Radio transcript - ABC Sydney

CRAIG REUCASSEL: It’s 18 minutes past seven here on ABC Radio Sydney with Craig Reucassel. Look, when was the last time your plane was delayed or cancelled? Airlines will soon be forced to explain why they cancel flights at Sydney Airport as part of a Federal Government crackdown on slot‑hoarding and anti‑competitive behaviour. Catherine King is the Federal Minister for Transport and joins us now. Thanks for joining us, Catherine.

CATHERINE KING: Good morning, Craig.

CRAIG REUCASSEL: So, Minister, what is slot‑hoarding, and how are you going to stop airlines doing it?

CATHERINE KING: Well, basically what we’ve announced yesterday is a couple of things. First, I want to say what we haven’t announced. There’s no changes to the curfew at Sydney Airport, and there’s no changes to the 80 movements per hour, that cap, as we call it.

But the Demand Management System at Sydney Airport hasn’t been reformed for about 27 years, and what we’ve announced yesterday is a few things, that we’ll be doing an audit of the slots at Sydney Airport, and doing that regularly on an annual basis, publishing that, requiring airlines to explain the reasons for cancellation and actually publishing those reasons for cancellation.

And then also as part of that audit introducing a capacity for where there does appear to be airlines where they’ve deliberately hung on to the slot to land or depart their plane at that time, and really not used it and been consistently not using it, so that blocks out any other airline that might want to be able to use that slot, that there’s then a capacity for us to impose some penalties on that, and then eventually allocate that slot to another airline.


CATHERINE KING: So that doesn’t – yeah. The other thing we’ve done, which, you know, you really would have seen that on Monday, is that when there’s really significant weather events there’s no capacity for the airport to catch up, and the problem we’ve always got is when Sydney goes down, the entire network goes down, so it’s not just that it’s delays in and out of Sydney, there’s delays to ongoing flights; Melbourne, Canberra, Brisbane, all of the above.

CRAIG REUCASSEL: Well, there’s two separate issues here, I guess. The first one’s about the fact that, I mean there was that inquiry last year in August before the House of Representatives Inquiry, and the Sydney Airport Executive, Rob Wood suggested that the major airlines kind of used weather and air traffic control to justify flight cancellations, and this was clearly a motivation preventing other entrants getting into the airport and other people competing with them. So, by doing this change here, you’re going to remove their capacity to do that? Is that the idea here?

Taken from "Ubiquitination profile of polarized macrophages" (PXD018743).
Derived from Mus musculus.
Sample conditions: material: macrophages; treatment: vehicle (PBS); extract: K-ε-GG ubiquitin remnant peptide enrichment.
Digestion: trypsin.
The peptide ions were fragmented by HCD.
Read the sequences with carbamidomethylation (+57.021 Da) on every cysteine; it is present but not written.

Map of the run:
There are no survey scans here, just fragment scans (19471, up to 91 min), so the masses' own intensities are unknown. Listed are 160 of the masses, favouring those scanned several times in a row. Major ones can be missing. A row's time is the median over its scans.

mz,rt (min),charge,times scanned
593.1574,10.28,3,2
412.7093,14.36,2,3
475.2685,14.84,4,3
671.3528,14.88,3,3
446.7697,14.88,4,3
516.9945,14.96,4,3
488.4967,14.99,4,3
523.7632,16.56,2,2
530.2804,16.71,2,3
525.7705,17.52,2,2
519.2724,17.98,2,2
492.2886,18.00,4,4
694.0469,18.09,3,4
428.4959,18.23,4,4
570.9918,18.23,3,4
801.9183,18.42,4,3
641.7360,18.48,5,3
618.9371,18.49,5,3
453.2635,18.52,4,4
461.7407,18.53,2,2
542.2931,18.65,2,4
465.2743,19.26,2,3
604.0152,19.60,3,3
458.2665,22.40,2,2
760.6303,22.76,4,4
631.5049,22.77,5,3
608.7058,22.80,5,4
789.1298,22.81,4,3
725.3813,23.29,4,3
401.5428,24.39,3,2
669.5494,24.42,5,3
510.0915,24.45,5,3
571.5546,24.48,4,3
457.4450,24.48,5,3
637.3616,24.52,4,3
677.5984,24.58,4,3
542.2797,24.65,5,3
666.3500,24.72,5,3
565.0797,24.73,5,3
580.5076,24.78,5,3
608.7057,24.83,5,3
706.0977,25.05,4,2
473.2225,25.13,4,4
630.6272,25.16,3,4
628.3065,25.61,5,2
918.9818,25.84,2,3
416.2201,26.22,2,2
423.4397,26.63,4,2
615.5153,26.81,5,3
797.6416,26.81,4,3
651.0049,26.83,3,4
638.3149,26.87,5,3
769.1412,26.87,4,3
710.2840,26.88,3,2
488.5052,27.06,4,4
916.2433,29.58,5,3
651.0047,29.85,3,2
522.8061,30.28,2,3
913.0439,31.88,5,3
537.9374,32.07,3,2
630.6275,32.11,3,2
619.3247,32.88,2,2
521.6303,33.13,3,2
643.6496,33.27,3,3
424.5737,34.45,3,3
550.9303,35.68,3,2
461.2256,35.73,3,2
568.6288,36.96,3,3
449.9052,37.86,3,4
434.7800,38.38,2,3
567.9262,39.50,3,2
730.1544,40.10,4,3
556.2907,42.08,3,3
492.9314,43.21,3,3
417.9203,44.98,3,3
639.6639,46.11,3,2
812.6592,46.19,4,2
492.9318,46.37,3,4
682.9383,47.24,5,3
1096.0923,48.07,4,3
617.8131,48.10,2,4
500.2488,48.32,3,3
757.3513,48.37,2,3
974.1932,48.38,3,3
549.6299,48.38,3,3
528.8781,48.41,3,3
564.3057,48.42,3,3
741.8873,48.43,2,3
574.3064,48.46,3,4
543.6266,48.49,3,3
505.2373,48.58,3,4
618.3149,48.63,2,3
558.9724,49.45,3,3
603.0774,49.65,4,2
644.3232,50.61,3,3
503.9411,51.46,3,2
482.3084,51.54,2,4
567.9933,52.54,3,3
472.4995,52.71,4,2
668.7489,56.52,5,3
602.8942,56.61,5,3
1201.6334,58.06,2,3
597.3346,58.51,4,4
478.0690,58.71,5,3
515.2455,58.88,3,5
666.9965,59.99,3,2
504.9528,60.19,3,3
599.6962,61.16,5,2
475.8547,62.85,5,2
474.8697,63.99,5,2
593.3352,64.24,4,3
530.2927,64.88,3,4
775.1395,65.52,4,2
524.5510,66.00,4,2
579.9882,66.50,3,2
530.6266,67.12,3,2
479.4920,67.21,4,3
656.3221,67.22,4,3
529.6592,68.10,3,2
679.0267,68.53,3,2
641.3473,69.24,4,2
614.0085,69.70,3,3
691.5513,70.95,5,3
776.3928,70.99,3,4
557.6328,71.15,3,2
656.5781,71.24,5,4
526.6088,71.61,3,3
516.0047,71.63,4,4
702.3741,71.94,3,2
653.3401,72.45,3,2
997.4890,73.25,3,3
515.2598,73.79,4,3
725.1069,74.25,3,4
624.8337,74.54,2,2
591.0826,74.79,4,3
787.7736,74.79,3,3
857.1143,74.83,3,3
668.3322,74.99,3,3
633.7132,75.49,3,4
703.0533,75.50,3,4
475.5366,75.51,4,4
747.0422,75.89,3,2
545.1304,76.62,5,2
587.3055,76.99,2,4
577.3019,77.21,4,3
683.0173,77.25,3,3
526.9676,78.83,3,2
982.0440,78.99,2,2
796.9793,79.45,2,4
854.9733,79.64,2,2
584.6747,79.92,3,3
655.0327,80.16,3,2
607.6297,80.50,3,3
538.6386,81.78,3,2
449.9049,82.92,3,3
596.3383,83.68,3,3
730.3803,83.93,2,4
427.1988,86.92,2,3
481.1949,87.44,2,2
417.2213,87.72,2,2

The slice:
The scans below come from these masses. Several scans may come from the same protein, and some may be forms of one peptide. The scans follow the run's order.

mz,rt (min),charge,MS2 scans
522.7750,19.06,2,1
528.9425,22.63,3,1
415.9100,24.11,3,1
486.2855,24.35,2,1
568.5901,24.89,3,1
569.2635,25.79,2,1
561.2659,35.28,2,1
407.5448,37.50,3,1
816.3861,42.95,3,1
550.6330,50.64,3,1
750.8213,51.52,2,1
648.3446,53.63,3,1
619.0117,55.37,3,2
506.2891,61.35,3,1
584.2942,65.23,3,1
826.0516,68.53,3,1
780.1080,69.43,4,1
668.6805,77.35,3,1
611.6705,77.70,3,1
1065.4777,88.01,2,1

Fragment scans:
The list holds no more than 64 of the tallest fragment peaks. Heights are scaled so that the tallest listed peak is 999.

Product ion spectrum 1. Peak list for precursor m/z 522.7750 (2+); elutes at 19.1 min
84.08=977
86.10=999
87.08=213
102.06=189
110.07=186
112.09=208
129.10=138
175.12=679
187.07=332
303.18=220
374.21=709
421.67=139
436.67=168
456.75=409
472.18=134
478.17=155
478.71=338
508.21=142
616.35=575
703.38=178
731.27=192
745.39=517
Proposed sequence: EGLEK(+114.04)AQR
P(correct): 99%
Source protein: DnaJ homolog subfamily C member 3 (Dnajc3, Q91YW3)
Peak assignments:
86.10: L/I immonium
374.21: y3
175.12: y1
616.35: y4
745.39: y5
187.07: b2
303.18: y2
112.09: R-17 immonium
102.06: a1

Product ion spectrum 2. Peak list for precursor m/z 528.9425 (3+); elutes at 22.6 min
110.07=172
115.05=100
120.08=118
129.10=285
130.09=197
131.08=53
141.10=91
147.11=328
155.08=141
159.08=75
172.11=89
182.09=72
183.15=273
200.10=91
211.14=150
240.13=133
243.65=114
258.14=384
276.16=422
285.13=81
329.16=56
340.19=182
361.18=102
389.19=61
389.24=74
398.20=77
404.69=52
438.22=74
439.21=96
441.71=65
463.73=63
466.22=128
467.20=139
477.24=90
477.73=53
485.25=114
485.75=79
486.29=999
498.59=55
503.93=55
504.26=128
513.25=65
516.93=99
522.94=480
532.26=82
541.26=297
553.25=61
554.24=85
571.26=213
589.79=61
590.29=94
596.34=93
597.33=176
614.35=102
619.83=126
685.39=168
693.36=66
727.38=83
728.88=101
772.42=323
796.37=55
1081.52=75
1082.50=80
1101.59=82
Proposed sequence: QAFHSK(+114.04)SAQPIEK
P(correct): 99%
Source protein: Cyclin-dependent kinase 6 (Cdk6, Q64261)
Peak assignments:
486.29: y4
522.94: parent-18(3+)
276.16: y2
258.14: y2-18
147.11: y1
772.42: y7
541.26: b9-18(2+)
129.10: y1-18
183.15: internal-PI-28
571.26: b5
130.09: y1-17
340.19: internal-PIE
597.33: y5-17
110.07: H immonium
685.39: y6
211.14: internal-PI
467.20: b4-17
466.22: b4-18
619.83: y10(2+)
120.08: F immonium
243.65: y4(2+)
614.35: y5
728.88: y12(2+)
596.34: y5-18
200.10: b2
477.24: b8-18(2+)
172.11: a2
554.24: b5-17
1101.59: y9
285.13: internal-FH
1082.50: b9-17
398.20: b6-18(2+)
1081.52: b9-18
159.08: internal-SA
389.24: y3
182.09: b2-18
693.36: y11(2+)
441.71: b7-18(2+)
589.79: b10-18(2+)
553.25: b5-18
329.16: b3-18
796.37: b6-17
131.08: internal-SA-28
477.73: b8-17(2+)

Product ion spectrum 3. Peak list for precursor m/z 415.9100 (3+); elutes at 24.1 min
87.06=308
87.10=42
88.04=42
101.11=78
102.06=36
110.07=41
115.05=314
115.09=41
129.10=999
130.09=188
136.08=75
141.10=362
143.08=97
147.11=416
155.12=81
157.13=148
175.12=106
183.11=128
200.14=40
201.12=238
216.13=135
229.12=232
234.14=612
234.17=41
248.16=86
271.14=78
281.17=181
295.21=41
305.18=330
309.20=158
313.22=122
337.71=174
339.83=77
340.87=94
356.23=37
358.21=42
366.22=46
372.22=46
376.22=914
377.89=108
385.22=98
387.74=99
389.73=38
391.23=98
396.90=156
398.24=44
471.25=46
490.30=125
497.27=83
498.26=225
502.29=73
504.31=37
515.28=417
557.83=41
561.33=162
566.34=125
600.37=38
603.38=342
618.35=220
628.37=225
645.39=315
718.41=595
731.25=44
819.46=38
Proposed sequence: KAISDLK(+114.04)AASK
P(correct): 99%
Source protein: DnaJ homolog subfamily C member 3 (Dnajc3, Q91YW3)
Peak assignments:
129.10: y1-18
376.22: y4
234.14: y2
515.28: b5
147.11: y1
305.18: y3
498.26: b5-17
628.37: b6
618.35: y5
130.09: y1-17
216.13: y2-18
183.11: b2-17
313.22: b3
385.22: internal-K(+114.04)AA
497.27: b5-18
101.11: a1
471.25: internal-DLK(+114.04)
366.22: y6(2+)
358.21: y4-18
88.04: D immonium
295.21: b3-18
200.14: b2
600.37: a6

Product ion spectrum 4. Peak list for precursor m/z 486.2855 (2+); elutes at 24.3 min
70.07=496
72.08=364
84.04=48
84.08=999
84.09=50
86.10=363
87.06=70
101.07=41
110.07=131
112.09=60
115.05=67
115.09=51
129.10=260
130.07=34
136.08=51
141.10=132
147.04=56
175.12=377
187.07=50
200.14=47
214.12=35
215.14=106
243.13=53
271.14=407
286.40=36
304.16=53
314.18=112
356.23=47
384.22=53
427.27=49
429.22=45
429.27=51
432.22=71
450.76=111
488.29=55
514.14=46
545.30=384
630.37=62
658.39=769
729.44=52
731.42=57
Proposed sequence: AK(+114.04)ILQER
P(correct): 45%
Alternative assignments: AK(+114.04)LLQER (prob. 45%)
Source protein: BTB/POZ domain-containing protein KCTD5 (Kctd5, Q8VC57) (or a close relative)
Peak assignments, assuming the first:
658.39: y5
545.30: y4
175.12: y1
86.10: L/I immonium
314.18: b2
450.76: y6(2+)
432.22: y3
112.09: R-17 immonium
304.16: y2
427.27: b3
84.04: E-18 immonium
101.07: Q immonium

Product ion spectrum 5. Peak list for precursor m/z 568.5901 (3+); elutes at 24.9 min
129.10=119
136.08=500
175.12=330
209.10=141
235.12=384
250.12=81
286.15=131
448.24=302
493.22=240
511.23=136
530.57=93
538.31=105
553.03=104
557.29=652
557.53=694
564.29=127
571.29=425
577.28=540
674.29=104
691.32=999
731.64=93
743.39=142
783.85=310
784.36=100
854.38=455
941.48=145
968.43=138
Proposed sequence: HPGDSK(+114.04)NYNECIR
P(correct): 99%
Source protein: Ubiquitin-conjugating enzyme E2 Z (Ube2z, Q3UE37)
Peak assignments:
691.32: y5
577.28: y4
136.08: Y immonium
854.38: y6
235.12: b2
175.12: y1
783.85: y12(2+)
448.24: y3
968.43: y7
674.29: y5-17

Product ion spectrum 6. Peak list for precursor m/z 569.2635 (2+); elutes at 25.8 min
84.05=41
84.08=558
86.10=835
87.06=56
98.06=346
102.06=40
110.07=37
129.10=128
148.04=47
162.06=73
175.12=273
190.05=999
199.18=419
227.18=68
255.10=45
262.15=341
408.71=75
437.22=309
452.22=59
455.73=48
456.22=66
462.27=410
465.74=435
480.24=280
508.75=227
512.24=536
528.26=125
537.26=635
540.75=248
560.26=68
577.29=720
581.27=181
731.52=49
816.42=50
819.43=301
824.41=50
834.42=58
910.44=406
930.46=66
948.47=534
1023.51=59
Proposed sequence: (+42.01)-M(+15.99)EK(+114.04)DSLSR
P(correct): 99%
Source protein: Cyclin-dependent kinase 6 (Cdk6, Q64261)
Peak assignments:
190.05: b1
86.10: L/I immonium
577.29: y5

CATHERINE KING: Well, at least the first start is actually auditing it and requiring transparency from them, so there’s, beyond doubt if they are doing it, then we can do something about it, but also then if there are, if it’s because of weather events, or it is because there’s been problems with air traffic control or they’ve had illnesses with crew or pilots, and all of those things happening at the moment, then we know and there’s transparency about why that’s occurred as opposed to, that they’re actually just, you know, basically booking flights that they’ve got no intention of actually ever delivering. And that’s really the issue here.

CRAIG REUCASSEL: I should point out that Virgin and Qantas deny that they actually have that practice.

CATHERINE KING: Yes, of course.

CRAIG REUCASSEL: Let’s just move on to this rain issue, because as you say, once rain occurs, it creates havoc. Under the previous system, is the problem that you couldn’t then shift the flights that were missed into the next hour because they’d then have to go to that hour itself? What is changing; how are you going to fix this problem, when rain strikes, of causing chaos in Sydney.

CATHERINE KING: Yeah, so only in the cause of severe weather events, so you know, it rains all the time; that just happens, they’re normal events, but if it’s really closed the runway or if there’s been a major security issue that’s closed the runway, we’ll lift the 80 movement flights per hour from 80 to 85 for a two‑hour period only, just to allow the airport to catch up.